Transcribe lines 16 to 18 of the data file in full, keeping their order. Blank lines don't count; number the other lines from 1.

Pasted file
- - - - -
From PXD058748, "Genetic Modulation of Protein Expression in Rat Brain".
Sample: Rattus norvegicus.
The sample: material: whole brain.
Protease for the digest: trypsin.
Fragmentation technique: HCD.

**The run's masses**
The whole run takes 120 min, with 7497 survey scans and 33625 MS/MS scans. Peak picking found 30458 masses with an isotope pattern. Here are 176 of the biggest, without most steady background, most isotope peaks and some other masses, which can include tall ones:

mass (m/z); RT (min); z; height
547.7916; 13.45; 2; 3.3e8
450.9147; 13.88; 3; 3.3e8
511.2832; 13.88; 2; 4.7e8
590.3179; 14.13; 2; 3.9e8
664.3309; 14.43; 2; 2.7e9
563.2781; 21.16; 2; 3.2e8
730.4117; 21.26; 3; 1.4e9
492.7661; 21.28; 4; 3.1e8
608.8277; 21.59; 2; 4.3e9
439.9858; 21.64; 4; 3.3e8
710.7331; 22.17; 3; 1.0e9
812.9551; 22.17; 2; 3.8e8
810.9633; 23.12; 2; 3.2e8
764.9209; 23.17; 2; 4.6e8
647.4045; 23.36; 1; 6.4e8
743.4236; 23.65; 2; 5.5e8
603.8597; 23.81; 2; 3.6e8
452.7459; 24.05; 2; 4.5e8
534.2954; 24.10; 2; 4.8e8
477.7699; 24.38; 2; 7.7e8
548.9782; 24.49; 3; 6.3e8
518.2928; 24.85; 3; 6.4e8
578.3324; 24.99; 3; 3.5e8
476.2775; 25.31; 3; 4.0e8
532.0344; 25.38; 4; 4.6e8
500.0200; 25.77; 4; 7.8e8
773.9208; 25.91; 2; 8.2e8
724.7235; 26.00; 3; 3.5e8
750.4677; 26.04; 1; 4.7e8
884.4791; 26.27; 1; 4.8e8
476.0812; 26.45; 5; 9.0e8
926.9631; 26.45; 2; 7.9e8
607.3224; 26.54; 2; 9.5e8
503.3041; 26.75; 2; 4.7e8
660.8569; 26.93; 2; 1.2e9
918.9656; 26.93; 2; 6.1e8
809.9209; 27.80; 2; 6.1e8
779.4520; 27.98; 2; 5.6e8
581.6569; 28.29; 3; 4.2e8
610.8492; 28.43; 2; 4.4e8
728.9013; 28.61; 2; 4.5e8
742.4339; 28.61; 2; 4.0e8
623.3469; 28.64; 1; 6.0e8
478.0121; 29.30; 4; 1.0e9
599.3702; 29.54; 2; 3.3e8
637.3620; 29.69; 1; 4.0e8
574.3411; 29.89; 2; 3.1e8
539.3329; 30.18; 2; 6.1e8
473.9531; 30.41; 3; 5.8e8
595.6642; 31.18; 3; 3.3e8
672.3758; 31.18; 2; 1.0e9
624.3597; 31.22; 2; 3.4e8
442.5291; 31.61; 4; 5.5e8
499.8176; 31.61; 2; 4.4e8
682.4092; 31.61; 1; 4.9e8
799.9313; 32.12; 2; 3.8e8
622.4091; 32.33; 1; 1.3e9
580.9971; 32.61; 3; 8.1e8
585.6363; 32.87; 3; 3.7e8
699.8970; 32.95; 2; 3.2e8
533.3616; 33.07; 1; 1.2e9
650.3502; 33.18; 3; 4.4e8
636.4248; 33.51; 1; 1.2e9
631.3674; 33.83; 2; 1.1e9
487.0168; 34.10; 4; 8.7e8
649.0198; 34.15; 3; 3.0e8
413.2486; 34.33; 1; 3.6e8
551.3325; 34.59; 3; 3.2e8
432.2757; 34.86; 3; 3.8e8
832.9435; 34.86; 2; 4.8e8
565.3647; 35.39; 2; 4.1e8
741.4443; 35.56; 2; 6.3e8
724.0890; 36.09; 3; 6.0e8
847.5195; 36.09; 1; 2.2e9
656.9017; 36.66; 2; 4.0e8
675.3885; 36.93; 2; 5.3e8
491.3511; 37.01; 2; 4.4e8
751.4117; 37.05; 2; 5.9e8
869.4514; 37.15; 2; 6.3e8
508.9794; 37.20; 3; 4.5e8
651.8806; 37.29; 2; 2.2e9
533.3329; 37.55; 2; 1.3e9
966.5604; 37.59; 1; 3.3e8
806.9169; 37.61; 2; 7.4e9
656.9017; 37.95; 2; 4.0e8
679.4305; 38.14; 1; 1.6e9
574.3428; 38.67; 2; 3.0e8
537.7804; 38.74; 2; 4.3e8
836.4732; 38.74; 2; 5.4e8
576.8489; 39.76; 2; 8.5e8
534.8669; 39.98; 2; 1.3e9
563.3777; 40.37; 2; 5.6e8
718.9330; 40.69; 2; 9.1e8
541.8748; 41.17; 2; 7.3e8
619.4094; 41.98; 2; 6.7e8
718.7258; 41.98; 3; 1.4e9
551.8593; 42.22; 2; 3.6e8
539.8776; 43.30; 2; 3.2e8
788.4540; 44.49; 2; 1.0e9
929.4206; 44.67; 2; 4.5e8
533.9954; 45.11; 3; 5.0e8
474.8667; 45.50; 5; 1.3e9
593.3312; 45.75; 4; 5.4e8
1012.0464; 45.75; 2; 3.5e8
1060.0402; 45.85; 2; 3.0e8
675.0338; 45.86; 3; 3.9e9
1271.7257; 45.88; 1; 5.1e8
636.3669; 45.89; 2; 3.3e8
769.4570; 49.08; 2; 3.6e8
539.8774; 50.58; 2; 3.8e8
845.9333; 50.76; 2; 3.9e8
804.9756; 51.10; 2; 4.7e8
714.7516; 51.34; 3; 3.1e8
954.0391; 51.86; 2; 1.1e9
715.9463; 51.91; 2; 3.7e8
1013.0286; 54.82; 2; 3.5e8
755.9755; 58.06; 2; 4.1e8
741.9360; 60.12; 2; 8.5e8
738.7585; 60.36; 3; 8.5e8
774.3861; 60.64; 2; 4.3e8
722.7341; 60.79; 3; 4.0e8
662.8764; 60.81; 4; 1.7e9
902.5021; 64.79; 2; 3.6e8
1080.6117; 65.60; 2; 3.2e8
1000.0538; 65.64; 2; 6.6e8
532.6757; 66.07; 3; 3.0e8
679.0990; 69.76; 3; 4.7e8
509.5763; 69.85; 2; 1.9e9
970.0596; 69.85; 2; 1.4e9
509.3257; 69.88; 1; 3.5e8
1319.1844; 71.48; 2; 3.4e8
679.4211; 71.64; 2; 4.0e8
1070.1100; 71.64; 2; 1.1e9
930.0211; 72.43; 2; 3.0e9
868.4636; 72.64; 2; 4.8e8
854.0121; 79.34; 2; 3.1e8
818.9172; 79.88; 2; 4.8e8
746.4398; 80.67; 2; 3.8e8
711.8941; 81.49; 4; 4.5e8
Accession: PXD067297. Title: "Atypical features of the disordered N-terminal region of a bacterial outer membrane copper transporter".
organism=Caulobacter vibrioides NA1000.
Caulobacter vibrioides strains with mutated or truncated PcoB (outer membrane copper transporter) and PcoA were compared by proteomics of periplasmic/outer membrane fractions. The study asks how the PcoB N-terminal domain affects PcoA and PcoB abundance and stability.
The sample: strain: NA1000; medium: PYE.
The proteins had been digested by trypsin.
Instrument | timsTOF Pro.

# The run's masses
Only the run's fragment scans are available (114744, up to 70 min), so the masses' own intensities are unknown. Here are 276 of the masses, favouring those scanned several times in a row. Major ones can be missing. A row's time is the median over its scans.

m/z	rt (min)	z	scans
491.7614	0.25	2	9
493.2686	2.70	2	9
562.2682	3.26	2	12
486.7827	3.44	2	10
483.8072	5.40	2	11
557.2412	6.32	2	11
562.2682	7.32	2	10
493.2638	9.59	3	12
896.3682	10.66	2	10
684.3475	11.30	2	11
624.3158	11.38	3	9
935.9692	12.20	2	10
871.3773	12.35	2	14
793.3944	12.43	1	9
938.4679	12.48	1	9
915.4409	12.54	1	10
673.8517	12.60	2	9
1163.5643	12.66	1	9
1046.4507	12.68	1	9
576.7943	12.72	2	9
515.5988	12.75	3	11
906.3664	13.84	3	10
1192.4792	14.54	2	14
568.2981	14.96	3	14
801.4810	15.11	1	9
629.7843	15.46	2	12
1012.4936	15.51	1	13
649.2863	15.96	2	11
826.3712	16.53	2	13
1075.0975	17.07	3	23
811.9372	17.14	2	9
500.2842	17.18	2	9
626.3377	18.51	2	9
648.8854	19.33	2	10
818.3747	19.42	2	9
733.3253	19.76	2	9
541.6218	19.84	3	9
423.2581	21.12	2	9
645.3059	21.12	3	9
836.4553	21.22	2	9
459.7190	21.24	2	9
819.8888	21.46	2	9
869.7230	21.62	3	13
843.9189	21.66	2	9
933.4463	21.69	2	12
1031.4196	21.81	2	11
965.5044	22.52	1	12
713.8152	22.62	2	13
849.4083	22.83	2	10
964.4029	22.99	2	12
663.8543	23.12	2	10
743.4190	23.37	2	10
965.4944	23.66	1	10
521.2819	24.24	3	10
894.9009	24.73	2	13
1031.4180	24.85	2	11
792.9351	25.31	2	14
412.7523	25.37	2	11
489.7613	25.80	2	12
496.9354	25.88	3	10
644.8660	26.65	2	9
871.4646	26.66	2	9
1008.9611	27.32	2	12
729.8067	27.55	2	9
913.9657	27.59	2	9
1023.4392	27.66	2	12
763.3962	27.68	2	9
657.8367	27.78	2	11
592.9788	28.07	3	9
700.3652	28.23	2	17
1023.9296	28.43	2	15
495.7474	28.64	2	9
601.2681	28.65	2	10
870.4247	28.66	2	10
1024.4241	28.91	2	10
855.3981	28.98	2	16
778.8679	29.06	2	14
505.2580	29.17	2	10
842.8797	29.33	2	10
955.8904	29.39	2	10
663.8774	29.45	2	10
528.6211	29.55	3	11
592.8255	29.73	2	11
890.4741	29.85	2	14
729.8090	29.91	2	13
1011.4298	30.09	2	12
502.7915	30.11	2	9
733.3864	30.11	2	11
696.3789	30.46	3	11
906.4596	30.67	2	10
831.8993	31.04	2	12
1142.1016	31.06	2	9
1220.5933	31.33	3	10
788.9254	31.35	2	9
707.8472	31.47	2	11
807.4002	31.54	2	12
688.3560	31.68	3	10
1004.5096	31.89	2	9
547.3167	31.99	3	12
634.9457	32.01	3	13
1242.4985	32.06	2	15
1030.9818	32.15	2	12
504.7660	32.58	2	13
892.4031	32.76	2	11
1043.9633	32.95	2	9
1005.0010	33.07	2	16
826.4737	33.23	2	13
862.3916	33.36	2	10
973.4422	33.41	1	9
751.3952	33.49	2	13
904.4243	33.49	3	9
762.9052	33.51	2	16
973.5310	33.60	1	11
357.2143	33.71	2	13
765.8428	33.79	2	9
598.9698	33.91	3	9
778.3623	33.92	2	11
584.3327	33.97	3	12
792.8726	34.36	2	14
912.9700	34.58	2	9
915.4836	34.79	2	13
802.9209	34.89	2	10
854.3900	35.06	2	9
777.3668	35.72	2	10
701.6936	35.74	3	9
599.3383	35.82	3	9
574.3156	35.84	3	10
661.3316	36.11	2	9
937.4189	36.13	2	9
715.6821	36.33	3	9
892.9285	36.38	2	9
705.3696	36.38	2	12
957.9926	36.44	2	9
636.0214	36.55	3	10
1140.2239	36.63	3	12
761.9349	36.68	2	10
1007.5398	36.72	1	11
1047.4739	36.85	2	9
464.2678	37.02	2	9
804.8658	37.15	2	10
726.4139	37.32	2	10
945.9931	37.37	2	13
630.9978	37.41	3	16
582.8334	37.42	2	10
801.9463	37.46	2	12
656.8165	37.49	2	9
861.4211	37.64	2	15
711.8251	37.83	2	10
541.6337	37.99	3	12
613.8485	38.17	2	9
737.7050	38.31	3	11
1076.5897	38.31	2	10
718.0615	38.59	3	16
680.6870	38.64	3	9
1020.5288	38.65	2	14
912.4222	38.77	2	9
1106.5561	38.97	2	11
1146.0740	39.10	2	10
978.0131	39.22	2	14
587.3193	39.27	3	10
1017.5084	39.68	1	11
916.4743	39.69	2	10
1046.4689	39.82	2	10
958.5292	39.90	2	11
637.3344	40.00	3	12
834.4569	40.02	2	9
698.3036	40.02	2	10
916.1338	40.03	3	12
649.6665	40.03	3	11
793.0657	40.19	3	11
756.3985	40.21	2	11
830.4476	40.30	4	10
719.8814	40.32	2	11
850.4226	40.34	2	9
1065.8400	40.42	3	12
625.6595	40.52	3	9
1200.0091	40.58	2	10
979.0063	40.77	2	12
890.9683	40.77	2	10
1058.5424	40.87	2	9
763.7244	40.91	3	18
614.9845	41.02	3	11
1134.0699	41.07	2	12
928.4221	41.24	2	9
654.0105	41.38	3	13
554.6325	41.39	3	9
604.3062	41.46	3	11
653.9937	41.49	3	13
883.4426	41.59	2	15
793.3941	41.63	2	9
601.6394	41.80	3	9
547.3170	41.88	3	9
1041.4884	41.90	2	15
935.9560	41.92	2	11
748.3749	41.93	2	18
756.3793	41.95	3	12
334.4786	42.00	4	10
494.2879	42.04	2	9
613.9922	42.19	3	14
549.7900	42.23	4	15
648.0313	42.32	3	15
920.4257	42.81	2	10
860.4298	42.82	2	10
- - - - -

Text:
492.7661; 21.28; 4; 3.1e8
608.8277; 21.59; 2; 4.3e9
439.9858; 21.64; 4; 3.3e8